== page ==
taxes, not gross income, would have been available for the benefit of the decedent's

survivors who are represented by the plaintiff in this case.

                            [Add where decedent is a minor child:

       In this case, since the decedent is a minor child, you, the jury, should consider

the value of the reasonably anticipated direct financial contributions which would

have been made by the child to the survivors after he/she became a wage earner. You

should also take into consideration any actual financial contributions, if any, which

the decedent, while living, may have made to the survivors in determining the

pecuniary loss to them.]


1
  This passage in brackets should be used only where evidence of the decedent's work life has been
offered or where evidence of a survivor's life expectancy is relevant to a determination of pecuniary
loss and the court has been asked to take judicial notice of the life expectancy tables.
2
  In the event that no evidence has been produced as to decedent's income tax liability, the trial judge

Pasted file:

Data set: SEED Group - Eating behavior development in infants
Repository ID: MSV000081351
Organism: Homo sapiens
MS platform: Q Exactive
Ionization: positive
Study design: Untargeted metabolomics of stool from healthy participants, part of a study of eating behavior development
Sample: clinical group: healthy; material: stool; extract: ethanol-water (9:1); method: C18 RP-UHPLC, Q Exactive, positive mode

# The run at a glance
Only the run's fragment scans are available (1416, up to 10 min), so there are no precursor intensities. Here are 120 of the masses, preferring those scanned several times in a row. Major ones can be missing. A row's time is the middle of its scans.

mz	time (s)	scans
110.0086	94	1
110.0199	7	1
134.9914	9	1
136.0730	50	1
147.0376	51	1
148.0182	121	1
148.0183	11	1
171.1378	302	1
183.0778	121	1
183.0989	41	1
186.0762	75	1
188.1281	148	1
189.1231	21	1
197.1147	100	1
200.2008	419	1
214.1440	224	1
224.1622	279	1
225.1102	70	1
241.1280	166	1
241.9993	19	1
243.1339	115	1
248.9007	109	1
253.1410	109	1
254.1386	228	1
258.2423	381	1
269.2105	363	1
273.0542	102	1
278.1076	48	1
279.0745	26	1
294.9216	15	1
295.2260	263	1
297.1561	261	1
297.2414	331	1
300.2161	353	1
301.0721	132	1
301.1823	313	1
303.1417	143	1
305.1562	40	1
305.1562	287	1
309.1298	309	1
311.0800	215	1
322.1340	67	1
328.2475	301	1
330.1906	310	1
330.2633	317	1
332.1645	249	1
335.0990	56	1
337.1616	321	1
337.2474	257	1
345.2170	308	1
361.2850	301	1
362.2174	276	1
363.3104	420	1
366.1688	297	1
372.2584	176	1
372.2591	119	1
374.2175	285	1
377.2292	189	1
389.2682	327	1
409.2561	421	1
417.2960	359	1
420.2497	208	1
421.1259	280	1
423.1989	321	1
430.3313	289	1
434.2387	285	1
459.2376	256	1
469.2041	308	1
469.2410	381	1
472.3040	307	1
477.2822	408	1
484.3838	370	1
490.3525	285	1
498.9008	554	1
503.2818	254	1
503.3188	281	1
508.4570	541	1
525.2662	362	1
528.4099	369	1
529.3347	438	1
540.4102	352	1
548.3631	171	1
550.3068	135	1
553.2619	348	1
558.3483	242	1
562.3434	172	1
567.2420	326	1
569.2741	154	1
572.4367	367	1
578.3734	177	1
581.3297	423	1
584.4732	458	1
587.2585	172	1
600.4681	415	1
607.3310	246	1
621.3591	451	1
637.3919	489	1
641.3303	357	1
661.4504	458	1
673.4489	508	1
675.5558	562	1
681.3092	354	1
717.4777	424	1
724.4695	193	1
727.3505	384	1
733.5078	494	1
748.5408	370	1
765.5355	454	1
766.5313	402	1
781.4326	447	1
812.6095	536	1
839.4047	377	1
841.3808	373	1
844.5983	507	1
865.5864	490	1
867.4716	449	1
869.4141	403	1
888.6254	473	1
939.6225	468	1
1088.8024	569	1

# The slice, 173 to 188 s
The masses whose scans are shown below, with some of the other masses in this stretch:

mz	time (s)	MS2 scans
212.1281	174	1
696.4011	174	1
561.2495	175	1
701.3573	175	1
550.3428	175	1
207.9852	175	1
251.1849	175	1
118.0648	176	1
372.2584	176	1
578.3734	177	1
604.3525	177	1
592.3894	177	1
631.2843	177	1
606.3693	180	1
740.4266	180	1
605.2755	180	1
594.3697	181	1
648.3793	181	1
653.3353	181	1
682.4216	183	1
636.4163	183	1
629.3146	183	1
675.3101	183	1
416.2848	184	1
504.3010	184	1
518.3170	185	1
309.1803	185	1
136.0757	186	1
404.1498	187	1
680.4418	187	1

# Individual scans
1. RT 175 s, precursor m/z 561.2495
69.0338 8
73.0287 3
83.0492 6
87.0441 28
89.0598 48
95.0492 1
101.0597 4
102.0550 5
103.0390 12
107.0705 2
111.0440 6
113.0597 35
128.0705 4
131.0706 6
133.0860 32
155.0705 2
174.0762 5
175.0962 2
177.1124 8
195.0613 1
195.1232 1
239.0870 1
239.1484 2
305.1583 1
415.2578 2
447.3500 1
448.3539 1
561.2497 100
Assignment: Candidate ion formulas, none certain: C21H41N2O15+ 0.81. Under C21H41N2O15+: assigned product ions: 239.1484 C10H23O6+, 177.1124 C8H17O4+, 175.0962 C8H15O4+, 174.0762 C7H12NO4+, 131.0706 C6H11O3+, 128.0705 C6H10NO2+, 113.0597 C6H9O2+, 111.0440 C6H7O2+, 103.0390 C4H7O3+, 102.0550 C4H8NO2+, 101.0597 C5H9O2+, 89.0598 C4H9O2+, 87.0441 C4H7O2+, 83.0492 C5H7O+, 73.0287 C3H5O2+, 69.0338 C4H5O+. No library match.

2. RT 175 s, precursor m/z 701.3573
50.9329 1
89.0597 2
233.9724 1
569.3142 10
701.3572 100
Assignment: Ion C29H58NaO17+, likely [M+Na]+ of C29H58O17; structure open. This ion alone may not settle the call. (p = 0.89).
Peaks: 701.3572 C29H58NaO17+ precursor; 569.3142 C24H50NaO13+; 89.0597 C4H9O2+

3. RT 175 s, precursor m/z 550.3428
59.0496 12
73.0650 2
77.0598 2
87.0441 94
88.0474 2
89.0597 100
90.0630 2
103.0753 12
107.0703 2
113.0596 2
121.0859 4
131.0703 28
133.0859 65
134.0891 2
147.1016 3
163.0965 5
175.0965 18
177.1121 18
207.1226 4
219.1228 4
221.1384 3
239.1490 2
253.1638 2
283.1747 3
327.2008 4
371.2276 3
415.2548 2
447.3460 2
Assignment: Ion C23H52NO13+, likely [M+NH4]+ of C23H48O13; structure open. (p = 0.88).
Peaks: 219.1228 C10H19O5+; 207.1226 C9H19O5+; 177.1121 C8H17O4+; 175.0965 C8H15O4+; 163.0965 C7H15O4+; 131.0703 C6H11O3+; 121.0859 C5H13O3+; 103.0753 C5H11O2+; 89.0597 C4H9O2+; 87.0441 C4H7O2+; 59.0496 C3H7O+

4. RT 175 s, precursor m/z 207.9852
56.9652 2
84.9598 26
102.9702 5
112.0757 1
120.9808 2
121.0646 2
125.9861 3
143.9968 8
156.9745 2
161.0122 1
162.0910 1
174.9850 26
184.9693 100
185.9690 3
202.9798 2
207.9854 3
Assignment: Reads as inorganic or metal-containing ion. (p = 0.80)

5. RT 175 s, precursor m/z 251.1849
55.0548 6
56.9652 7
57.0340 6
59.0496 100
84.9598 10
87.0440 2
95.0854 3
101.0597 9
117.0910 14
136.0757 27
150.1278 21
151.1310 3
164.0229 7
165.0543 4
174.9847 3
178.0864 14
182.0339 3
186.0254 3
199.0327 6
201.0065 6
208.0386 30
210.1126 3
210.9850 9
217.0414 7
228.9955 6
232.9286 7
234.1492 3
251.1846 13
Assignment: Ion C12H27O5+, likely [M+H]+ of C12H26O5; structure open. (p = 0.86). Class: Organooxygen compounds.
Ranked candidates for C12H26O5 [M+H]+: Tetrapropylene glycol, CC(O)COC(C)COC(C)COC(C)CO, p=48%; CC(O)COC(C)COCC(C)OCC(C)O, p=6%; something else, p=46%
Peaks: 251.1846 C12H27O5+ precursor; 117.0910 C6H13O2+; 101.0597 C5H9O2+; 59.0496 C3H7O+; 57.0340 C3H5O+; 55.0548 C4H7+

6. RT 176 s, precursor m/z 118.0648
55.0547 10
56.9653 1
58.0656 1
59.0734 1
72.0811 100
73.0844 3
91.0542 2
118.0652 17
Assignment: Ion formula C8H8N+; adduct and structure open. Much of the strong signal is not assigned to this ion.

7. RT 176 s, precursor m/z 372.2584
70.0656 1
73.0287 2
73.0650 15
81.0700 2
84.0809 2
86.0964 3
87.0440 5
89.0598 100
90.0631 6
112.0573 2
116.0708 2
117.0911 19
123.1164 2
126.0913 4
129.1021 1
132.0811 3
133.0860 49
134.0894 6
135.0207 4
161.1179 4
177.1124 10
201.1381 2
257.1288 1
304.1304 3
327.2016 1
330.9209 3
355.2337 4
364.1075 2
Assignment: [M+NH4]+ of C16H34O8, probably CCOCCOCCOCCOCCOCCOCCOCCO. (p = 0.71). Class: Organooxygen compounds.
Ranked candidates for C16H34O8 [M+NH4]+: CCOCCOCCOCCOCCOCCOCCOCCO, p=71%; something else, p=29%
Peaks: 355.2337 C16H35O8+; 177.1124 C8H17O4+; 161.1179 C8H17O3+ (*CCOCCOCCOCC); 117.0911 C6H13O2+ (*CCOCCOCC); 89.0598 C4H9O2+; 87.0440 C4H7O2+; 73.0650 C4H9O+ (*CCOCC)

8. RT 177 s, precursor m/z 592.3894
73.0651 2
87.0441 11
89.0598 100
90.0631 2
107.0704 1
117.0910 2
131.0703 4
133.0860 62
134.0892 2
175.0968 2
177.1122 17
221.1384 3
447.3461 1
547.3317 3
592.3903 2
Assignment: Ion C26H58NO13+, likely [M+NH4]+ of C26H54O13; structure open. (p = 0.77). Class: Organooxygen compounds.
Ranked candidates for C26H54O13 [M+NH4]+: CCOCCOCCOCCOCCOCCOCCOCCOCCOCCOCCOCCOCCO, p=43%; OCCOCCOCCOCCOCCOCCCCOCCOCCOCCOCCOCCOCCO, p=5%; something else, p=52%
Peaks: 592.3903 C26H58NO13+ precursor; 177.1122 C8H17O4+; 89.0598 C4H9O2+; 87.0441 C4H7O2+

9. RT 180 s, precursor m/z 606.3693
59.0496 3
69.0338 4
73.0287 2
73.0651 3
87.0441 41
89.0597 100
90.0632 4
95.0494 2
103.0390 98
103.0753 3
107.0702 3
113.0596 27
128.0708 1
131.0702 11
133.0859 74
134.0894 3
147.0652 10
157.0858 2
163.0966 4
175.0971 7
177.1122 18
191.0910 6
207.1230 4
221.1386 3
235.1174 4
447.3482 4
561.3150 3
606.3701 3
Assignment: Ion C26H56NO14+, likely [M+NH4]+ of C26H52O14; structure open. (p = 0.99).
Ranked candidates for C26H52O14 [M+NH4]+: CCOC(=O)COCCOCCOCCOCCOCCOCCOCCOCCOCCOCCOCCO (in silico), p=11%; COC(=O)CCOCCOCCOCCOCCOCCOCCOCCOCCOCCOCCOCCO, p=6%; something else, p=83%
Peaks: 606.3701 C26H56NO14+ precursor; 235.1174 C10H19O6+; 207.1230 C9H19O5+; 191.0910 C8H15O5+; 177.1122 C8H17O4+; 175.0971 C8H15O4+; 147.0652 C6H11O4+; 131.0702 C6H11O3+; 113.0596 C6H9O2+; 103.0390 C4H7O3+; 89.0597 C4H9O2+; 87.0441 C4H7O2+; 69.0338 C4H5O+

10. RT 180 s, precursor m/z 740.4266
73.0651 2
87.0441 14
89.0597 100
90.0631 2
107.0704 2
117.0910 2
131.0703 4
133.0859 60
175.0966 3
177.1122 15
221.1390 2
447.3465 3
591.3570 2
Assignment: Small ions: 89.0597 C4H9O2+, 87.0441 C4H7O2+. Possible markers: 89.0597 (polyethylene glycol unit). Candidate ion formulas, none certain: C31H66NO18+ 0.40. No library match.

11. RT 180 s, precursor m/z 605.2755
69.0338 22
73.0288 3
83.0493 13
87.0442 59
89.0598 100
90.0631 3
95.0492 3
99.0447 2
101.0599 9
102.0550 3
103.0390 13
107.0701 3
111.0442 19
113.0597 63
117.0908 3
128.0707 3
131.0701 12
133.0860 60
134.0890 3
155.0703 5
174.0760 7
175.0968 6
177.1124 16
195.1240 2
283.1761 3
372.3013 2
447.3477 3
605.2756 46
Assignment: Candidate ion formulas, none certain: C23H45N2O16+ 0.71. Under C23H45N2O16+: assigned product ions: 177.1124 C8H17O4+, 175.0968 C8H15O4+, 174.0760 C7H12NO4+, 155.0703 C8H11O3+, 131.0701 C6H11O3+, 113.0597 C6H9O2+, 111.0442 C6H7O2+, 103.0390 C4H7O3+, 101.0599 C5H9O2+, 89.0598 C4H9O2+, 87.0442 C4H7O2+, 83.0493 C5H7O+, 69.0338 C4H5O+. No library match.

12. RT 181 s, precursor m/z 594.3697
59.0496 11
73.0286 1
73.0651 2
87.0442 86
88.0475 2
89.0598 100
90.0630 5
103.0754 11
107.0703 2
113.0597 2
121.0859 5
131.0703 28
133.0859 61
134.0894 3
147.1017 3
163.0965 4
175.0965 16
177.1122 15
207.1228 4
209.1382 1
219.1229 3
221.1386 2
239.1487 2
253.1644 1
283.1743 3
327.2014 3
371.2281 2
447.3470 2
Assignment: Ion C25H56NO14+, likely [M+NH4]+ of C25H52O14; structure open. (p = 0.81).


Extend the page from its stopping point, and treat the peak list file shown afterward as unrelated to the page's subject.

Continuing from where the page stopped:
should consider whether this phrase should be included in the charge.
                                                       CHARGE 8.43 ― Page 4 of 13

      3.     You should also consider the decedent's own personal expenses.

Therefore, it is necessary that you find to what extent the net earnings of the decedent

were necessary for his/her own use, maintenance and personal needs. In determining

the pecuniary loss of the survivors there must be deducted from the net earnings of

the decedent whatever sums fairly represent expenses for his/her own maintenance

since it is obvious that these monies could not have been used for the benefit of the

survivors.

      4.     You may also consider the benefit given by the decedent to a survivor or

survivors in the form or services or assistance rendered by the decedent and in

guidance and training which may have been offered by the decedent to the survivors.